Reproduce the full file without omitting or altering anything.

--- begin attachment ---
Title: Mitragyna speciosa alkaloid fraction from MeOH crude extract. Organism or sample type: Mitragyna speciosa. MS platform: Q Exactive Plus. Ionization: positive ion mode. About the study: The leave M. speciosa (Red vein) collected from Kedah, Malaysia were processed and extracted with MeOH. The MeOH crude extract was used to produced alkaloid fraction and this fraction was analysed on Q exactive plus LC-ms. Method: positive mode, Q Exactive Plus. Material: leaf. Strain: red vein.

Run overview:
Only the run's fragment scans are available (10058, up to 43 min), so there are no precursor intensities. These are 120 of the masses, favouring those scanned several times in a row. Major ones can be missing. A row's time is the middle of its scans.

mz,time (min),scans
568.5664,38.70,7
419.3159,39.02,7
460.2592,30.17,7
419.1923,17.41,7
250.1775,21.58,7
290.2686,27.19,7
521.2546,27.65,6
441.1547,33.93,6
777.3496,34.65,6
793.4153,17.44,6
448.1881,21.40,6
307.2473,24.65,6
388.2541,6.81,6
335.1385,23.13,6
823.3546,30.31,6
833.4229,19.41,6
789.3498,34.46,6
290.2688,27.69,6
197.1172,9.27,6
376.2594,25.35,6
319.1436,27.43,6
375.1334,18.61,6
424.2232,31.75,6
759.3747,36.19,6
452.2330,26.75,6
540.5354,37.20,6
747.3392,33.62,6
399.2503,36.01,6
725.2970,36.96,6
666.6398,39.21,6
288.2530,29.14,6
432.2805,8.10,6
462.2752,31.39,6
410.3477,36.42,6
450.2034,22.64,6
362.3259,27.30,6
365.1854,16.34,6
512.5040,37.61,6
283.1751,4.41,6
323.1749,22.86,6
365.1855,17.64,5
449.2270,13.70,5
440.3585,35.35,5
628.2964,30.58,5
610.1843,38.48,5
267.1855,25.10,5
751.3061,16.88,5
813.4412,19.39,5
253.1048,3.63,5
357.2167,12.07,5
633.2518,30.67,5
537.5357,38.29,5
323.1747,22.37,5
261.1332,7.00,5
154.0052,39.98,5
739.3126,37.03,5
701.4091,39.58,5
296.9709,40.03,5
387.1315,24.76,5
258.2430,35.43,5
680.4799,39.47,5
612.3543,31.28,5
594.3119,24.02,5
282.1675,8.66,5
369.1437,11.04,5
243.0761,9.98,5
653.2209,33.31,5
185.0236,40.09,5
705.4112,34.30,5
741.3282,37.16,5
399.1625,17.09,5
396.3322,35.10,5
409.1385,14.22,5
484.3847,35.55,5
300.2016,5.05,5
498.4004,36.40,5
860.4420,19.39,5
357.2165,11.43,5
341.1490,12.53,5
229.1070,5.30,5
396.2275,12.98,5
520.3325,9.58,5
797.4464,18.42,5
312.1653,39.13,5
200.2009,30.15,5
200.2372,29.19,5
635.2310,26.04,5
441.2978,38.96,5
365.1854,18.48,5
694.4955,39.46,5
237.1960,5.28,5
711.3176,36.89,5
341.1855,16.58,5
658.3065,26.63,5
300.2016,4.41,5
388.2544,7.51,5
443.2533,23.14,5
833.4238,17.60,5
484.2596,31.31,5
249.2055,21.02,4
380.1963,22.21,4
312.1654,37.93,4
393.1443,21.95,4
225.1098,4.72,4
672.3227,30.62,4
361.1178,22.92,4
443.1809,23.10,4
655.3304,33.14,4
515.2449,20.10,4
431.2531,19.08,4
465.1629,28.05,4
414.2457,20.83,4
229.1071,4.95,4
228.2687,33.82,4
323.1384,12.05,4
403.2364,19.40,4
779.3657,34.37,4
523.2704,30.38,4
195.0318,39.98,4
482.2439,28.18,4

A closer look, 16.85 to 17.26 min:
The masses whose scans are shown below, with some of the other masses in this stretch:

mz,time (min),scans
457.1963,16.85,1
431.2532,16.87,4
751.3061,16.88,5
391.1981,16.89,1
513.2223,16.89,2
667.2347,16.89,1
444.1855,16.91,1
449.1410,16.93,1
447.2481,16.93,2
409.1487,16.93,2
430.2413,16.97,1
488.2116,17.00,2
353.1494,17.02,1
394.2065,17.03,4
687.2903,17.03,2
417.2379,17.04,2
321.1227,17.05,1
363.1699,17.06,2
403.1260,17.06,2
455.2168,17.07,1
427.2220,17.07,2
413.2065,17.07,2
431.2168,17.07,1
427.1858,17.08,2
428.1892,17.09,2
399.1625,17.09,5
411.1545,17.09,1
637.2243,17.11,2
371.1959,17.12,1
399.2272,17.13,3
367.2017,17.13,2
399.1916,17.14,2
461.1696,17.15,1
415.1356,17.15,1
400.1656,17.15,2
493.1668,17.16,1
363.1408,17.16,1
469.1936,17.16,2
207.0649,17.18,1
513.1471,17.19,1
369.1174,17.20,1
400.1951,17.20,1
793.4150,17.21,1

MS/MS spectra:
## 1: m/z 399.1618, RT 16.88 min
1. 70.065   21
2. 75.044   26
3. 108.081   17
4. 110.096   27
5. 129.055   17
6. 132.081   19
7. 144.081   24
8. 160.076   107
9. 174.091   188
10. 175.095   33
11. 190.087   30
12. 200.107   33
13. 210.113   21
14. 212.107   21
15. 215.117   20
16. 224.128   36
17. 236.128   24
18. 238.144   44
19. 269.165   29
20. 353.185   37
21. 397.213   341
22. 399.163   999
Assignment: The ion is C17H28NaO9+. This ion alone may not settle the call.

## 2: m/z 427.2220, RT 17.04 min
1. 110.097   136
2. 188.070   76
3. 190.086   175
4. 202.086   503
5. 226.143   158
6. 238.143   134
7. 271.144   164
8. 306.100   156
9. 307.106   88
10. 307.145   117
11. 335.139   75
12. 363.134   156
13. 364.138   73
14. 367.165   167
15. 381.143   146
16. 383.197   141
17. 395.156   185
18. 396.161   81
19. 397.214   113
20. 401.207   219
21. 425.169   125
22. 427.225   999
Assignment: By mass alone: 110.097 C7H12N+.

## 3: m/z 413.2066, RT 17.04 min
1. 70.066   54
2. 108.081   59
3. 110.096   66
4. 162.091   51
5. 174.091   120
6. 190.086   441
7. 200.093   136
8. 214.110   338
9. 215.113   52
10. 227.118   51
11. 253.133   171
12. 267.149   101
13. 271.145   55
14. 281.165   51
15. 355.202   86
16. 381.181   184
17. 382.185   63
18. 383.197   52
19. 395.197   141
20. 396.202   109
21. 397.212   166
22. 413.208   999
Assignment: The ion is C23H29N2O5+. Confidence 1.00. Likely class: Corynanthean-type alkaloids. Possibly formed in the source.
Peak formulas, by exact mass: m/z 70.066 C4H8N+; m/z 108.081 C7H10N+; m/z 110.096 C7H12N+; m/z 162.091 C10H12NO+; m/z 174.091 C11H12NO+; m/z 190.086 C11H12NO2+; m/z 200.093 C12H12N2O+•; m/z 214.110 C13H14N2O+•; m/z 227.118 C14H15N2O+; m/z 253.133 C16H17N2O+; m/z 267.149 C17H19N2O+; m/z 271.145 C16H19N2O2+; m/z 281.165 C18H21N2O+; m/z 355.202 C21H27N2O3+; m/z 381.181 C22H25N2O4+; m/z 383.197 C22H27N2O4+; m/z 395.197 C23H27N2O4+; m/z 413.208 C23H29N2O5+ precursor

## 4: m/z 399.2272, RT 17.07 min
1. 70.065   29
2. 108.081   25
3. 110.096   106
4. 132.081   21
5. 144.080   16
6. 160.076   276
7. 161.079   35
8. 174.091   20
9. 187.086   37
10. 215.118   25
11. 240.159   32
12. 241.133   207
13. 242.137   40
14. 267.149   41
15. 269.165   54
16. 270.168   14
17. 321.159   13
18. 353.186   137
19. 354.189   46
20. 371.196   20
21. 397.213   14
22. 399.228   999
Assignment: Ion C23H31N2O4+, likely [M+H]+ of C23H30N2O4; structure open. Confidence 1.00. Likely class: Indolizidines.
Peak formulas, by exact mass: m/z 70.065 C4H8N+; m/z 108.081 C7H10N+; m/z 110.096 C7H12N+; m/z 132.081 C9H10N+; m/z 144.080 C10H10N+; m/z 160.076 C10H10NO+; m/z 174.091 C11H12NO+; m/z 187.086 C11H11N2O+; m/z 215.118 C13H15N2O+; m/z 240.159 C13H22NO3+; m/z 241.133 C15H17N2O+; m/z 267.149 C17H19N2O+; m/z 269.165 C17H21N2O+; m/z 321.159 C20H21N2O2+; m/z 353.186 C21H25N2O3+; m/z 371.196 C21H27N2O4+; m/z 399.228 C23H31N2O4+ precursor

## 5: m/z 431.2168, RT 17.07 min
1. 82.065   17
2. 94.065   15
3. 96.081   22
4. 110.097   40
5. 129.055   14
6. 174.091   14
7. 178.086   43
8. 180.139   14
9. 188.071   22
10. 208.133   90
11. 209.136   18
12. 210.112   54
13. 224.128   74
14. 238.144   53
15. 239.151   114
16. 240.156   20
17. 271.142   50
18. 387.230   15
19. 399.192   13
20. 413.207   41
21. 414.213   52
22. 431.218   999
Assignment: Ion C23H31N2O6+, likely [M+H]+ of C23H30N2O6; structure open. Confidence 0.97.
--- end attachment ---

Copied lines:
Title: Mitragyna speciosa alkaloid fraction from MeOH crude extract. Organism or sample type: Mitragyna speciosa. MS platform: Q Exactive Plus. Ionization: positive ion mode. About the study: The leave M. speciosa (Red vein) collected from Kedah, Malaysia were processed and extracted with MeOH. The MeOH crude extract was used to produced alkaloid fraction and this fraction was analysed on Q exactive plus LC-ms. Method: positive mode, Q Exactive Plus. Material: leaf. Strain: red vein.

Run overview:
Only the run's fragment scans are available (10058, up to 43 min), so there are no precursor intensities. These are 120 of the masses, favouring those scanned several times in a row. Major ones can be missing. A row's time is the middle of its scans.

mz,time (min),scans
568.5664,38.70,7
419.3159,39.02,7
460.2592,30.17,7
419.1923,17.41,7
250.1775,21.58,7
290.2686,27.19,7
521.2546,27.65,6
441.1547,33.93,6
777.3496,34.65,6
793.4153,17.44,6
448.1881,21.40,6
307.2473,24.65,6
388.2541,6.81,6
335.1385,23.13,6
823.3546,30.31,6
833.4229,19.41,6
789.3498,34.46,6
290.2688,27.69,6
197.1172,9.27,6
376.2594,25.35,6
319.1436,27.43,6
375.1334,18.61,6
424.2232,31.75,6
759.3747,36.19,6
452.2330,26.75,6
540.5354,37.20,6
747.3392,33.62,6
399.2503,36.01,6
725.2970,36.96,6
666.6398,39.21,6
288.2530,29.14,6
432.2805,8.10,6
462.2752,31.39,6
410.3477,36.42,6
450.2034,22.64,6
362.3259,27.30,6
365.1854,16.34,6
512.5040,37.61,6
283.1751,4.41,6
323.1749,22.86,6
365.1855,17.64,5
449.2270,13.70,5
440.3585,35.35,5
628.2964,30.58,5
610.1843,38.48,5
267.1855,25.10,5
751.3061,16.88,5
813.4412,19.39,5
253.1048,3.63,5
357.2167,12.07,5
633.2518,30.67,5
537.5357,38.29,5
323.1747,22.37,5
261.1332,7.00,5
154.0052,39.98,5
739.3126,37.03,5
701.4091,39.58,5
296.9709,40.03,5
387.1315,24.76,5
258.2430,35.43,5
680.4799,39.47,5
612.3543,31.28,5
594.3119,24.02,5
282.1675,8.66,5
369.1437,11.04,5
243.0761,9.98,5
653.2209,33.31,5
185.0236,40.09,5
705.4112,34.30,5
741.3282,37.16,5
399.1625,17.09,5
396.3322,35.10,5
409.1385,14.22,5
484.3847,35.55,5
300.2016,5.05,5
498.4004,36.40,5
860.4420,19.39,5
357.2165,11.43,5
341.1490,12.53,5
229.1070,5.30,5
396.2275,12.98,5
520.3325,9.58,5
797.4464,18.42,5
312.1653,39.13,5
200.2009,30.15,5
200.2372,29.19,5
635.2310,26.04,5
441.2978,38.96,5
365.1854,18.48,5
694.4955,39.46,5
237.1960,5.28,5
711.3176,36.89,5
341.1855,16.58,5
658.3065,26.63,5
300.2016,4.41,5
388.2544,7.51,5
443.2533,23.14,5
833.4238,17.60,5
484.2596,31.31,5
249.2055,21.02,4
380.1963,22.21,4
312.1654,37.93,4
393.1443,21.95,4
225.1098,4.72,4
672.3227,30.62,4
361.1178,22.92,4
443.1809,23.10,4
655.3304,33.14,4
515.2449,20.10,4
431.2531,19.08,4
465.1629,28.05,4
414.2457,20.83,4
229.1071,4.95,4
228.2687,33.82,4
323.1384,12.05,4
403.2364,19.40,4
779.3657,34.37,4
523.2704,30.38,4
195.0318,39.98,4
482.2439,28.18,4

A closer look, 16.85 to 17.26 min:
The masses whose scans are shown below, with some of the other masses in this stretch:

mz,time (min),scans
457.1963,16.85,1
431.2532,16.87,4
751.3061,16.88,5
391.1981,16.89,1
513.2223,16.89,2
667.2347,16.89,1
444.1855,16.91,1
449.1410,16.93,1
447.2481,16.93,2
409.1487,16.93,2
430.2413,16.97,1
488.2116,17.00,2
353.1494,17.02,1
394.2065,17.03,4
687.2903,17.03,2
417.2379,17.04,2
321.1227,17.05,1
363.1699,17.06,2
403.1260,17.06,2
455.2168,17.07,1
427.2220,17.07,2
413.2065,17.07,2
431.2168,17.07,1
427.1858,17.08,2
428.1892,17.09,2
399.1625,17.09,5
411.1545,17.09,1
637.2243,17.11,2
371.1959,17.12,1
399.2272,17.13,3
367.2017,17.13,2
399.1916,17.14,2
461.1696,17.15,1
415.1356,17.15,1
400.1656,17.15,2
493.1668,17.16,1
363.1408,17.16,1
469.1936,17.16,2
207.0649,17.18,1
513.1471,17.19,1
369.1174,17.20,1
400.1951,17.20,1
793.4150,17.21,1

MS/MS spectra:
## 1: m/z 399.1618, RT 16.88 min
1. 70.065   21
2. 75.044   26
3. 108.081   17
4. 110.096   27
5. 129.055   17
6. 132.081   19
7. 144.081   24
8. 160.076   107
9. 174.091   188
10. 175.095   33
11. 190.087   30
12. 200.107   33
13. 210.113   21
14. 212.107   21
15. 215.117   20
16. 224.128   36
17. 236.128   24
18. 238.144   44
19. 269.165   29
20. 353.185   37
21. 397.213   341
22. 399.163   999
Assignment: The ion is C17H28NaO9+. This ion alone may not settle the call.

## 2: m/z 427.2220, RT 17.04 min
1. 110.097   136
2. 188.070   76
3. 190.086   175
4. 202.086   503
5. 226.143   158
6. 238.143   134
7. 271.144   164
8. 306.100   156
9. 307.106   88
10. 307.145   117
11. 335.139   75
12. 363.134   156
13. 364.138   73
14. 367.165   167
15. 381.143   146
16. 383.197   141
17. 395.156   185
18. 396.161   81
19. 397.214   113
20. 401.207   219
21. 425.169   125
22. 427.225   999
Assignment: By mass alone: 110.097 C7H12N+.

## 3: m/z 413.2066, RT 17.04 min
1. 70.066   54
2. 108.081   59
3. 110.096   66
4. 162.091   51
5. 174.091   120
6. 190.086   441
7. 200.093   136
8. 214.110   338
9. 215.113   52
10. 227.118   51
11. 253.133   171
12. 267.149   101
13. 271.145   55
14. 281.165   51
15. 355.202   86
16. 381.181   184
17. 382.185   63
18. 383.197   52
19. 395.197   141
20. 396.202   109
21. 397.212   166
22. 413.208   999
Assignment: The ion is C23H29N2O5+. Confidence 1.00. Likely class: Corynanthean-type alkaloids. Possibly formed in the source.
Peak formulas, by exact mass: m/z 70.066 C4H8N+; m/z 108.081 C7H10N+; m/z 110.096 C7H12N+; m/z 162.091 C10H12NO+; m/z 174.091 C11H12NO+; m/z 190.086 C11H12NO2+; m/z 200.093 C12H12N2O+•; m/z 214.110 C13H14N2O+•; m/z 227.118 C14H15N2O+; m/z 253.133 C16H17N2O+; m/z 267.149 C17H19N2O+; m/z 271.145 C16H19N2O2+; m/z 281.165 C18H21N2O+; m/z 355.202 C21H27N2O3+; m/z 381.181 C22H25N2O4+; m/z 383.197 C22H27N2O4+; m/z 395.197 C23H27N2O4+; m/z 413.208 C23H29N2O5+ precursor

## 4: m/z 399.2272, RT 17.07 min
1. 70.065   29
2. 108.081   25
3. 110.096   106
4. 132.081   21
5. 144.080   16
6. 160.076   276
7. 161.079   35
8. 174.091   20
9. 187.086   37
10. 215.118   25
11. 240.159   32
12. 241.133   207
13. 242.137   40
14. 267.149   41
15. 269.165   54
16. 270.168   14
17. 321.159   13
18. 353.186   137
19. 354.189   46
20. 371.196   20
21. 397.213   14
22. 399.228   999
Assignment: Ion C23H31N2O4+, likely [M+H]+ of C23H30N2O4; structure open. Confidence 1.00. Likely class: Indolizidines.
Peak formulas, by exact mass: m/z 70.065 C4H8N+; m/z 108.081 C7H10N+; m/z 110.096 C7H12N+; m/z 132.081 C9H10N+; m/z 144.080 C10H10N+; m/z 160.076 C10H10NO+; m/z 174.091 C11H12NO+; m/z 187.086 C11H11N2O+; m/z 215.118 C13H15N2O+; m/z 240.159 C13H22NO3+; m/z 241.133 C15H17N2O+; m/z 267.149 C17H19N2O+; m/z 269.165 C17H21N2O+; m/z 321.159 C20H21N2O2+; m/z 353.186 C21H25N2O3+; m/z 371.196 C21H27N2O4+; m/z 399.228 C23H31N2O4+ precursor

## 5: m/z 431.2168, RT 17.07 min
1. 82.065   17
2. 94.065   15
3. 96.081   22
4. 110.097   40
5. 129.055   14
6. 174.091   14
7. 178.086   43
8. 180.139   14
9. 188.071   22
10. 208.133   90
11. 209.136   18
12. 210.112   54
13. 224.128   74
14. 238.144   53
15. 239.151   114
16. 240.156   20
17. 271.142   50
18. 387.230   15
19. 399.192   13
20. 413.207   41
21. 414.213   52
22. 431.218   999
Assignment: Ion C23H31N2O6+, likely [M+H]+ of C23H30N2O6; structure open. Confidence 0.97.